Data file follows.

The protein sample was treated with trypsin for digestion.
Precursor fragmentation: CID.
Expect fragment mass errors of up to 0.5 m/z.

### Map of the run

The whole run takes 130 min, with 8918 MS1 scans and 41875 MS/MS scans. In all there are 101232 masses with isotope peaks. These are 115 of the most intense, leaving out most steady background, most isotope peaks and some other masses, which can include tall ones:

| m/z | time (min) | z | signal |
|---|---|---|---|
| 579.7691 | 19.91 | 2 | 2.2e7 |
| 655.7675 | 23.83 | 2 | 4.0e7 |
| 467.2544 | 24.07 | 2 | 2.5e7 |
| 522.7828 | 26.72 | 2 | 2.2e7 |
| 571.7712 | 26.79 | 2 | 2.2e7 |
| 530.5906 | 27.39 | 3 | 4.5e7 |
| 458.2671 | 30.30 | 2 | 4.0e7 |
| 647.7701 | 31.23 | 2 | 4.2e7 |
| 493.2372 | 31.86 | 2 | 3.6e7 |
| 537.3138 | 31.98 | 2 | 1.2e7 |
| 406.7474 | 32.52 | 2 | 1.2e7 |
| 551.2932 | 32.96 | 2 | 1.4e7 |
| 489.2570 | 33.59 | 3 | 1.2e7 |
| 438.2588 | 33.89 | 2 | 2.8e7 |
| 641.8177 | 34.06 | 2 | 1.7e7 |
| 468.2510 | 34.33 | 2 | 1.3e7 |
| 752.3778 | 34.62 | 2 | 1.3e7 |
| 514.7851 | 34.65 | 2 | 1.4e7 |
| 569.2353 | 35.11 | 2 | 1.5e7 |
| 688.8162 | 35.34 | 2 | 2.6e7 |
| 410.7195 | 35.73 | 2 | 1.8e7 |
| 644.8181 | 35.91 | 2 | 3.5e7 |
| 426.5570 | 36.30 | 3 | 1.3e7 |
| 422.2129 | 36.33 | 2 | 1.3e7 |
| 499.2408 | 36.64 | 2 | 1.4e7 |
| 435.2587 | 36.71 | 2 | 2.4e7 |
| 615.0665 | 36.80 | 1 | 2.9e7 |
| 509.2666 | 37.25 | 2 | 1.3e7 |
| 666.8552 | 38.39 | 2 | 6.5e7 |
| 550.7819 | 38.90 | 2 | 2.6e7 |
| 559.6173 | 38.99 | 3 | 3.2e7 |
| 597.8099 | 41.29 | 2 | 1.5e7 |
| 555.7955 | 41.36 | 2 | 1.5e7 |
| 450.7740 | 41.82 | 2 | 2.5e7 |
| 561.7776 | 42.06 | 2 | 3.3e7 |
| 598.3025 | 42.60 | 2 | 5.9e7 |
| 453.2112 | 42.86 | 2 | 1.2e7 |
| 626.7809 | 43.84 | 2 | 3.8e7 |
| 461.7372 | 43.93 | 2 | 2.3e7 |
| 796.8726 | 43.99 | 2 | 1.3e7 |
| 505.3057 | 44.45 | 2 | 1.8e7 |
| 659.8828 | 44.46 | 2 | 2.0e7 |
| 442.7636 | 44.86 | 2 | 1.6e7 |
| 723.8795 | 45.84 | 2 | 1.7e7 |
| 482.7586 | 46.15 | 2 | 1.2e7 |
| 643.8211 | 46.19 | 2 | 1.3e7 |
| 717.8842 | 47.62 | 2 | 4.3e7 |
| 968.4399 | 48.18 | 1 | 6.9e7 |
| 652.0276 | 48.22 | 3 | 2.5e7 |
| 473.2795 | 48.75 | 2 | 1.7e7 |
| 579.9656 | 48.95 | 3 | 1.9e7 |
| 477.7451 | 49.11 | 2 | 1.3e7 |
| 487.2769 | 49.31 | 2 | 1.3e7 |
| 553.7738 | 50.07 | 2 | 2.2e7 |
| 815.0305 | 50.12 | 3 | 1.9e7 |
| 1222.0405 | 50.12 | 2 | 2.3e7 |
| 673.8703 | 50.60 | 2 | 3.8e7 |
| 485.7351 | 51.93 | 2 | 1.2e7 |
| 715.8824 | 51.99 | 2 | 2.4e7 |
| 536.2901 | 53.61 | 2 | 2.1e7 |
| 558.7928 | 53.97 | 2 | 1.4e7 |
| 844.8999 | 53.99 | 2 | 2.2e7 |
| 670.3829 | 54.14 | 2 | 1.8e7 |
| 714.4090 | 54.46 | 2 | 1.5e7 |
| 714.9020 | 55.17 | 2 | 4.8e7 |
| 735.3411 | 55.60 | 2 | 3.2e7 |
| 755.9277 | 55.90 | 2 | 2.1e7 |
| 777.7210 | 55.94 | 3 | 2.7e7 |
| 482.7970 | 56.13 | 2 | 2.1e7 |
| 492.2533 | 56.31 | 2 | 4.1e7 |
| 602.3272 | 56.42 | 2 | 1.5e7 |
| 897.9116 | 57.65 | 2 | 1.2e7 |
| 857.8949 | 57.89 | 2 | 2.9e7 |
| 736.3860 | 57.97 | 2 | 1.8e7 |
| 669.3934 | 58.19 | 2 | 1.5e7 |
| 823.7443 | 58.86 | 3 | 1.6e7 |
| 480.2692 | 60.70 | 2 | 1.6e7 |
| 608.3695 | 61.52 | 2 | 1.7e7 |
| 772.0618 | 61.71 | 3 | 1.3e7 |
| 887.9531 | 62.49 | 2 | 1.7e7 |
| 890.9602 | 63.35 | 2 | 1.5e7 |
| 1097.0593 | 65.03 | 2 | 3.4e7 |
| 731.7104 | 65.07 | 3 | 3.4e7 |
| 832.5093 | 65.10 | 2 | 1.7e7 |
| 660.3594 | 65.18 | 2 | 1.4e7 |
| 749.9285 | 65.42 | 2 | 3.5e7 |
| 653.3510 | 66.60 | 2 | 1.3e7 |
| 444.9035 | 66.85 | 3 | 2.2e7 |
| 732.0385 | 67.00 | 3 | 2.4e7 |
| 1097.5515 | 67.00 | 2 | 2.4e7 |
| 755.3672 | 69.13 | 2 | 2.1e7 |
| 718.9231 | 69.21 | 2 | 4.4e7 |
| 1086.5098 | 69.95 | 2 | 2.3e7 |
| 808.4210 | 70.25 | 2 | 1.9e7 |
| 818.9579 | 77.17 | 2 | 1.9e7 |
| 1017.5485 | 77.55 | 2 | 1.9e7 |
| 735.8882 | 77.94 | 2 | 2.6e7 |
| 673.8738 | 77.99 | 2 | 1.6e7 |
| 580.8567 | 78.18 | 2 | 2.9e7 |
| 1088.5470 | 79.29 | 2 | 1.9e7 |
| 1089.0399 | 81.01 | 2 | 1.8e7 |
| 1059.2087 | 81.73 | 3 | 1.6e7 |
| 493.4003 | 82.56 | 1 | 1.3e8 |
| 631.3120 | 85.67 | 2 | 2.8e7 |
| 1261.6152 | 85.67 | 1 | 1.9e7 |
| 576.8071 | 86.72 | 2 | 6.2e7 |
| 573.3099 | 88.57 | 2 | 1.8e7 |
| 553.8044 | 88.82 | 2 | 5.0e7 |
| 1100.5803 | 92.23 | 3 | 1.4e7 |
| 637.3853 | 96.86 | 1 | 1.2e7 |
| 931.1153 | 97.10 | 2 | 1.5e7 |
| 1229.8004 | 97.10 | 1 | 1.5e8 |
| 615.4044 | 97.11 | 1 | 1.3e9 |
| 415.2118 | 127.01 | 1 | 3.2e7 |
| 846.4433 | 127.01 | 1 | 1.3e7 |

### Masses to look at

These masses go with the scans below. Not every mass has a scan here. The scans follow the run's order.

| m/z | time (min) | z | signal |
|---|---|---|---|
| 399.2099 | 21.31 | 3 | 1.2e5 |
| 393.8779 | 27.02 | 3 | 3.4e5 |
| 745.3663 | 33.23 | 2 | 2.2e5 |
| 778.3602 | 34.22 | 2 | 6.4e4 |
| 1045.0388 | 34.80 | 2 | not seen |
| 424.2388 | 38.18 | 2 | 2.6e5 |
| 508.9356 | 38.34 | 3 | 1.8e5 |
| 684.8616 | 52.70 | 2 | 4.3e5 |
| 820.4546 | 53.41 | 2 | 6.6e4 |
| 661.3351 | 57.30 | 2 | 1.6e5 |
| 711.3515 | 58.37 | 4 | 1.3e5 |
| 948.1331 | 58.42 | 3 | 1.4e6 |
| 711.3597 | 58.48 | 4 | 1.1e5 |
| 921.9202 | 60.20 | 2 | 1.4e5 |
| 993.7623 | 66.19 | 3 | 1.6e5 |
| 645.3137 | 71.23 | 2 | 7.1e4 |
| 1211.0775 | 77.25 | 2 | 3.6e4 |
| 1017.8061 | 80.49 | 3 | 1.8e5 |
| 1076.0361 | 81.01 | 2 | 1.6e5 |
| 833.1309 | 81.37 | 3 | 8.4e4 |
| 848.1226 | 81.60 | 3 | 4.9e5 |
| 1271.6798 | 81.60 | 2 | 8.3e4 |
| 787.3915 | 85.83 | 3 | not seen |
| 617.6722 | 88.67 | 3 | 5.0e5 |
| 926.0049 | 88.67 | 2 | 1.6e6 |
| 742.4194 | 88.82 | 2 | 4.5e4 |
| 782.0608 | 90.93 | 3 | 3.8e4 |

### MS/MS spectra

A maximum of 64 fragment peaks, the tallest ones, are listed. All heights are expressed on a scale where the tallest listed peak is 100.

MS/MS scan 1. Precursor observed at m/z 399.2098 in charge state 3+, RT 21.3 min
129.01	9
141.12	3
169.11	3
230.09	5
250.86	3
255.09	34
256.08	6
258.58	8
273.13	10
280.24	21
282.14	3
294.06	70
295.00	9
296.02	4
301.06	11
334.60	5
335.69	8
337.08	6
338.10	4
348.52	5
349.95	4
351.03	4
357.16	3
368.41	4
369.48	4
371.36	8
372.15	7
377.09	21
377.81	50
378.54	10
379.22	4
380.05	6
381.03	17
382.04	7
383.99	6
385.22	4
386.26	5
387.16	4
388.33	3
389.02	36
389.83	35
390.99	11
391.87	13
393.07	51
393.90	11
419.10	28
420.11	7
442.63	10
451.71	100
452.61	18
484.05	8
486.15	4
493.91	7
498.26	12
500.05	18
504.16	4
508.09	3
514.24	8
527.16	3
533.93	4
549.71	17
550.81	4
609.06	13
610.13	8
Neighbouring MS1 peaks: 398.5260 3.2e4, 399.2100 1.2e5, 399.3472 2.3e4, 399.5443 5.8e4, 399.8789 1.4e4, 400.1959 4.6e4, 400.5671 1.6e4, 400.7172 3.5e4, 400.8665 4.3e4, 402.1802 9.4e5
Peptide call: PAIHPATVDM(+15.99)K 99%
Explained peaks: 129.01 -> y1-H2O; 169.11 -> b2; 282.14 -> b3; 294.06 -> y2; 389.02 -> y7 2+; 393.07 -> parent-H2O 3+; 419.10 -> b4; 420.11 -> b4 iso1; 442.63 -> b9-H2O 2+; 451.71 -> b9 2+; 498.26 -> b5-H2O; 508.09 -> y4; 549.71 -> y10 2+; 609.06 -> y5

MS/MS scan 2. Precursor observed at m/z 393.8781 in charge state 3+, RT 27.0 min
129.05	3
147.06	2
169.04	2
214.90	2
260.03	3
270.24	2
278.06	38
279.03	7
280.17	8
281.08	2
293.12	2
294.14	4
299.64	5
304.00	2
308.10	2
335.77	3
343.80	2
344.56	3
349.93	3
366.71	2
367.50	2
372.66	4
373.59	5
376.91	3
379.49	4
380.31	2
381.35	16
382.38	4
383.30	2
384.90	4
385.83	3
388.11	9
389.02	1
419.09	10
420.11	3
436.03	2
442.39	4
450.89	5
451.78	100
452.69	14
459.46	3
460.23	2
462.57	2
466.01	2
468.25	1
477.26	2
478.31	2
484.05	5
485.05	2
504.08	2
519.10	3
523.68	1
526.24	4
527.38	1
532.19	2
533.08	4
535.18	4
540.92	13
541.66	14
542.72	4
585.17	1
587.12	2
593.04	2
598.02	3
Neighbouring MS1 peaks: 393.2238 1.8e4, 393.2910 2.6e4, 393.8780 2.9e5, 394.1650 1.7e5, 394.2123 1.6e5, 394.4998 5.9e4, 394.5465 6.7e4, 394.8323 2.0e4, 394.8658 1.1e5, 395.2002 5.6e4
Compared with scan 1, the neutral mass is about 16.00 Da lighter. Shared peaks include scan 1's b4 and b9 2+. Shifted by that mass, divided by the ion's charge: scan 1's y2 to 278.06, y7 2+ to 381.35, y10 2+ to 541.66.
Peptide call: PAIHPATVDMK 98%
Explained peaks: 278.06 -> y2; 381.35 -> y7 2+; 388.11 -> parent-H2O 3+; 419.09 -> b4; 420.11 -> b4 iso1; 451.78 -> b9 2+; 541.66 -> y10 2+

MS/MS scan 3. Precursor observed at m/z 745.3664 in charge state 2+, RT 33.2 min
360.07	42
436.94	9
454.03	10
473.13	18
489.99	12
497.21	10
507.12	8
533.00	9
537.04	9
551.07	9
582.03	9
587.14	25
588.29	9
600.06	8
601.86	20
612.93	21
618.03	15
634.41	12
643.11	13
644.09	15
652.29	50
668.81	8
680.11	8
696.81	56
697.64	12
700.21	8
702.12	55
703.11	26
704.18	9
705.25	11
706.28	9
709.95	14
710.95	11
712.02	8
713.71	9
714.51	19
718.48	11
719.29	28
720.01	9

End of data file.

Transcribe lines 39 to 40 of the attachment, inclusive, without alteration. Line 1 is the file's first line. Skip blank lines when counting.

| 597.8099 | 41.29 | 2 | 1.5e7 |
| 555.7955 | 41.36 | 2 | 1.5e7 |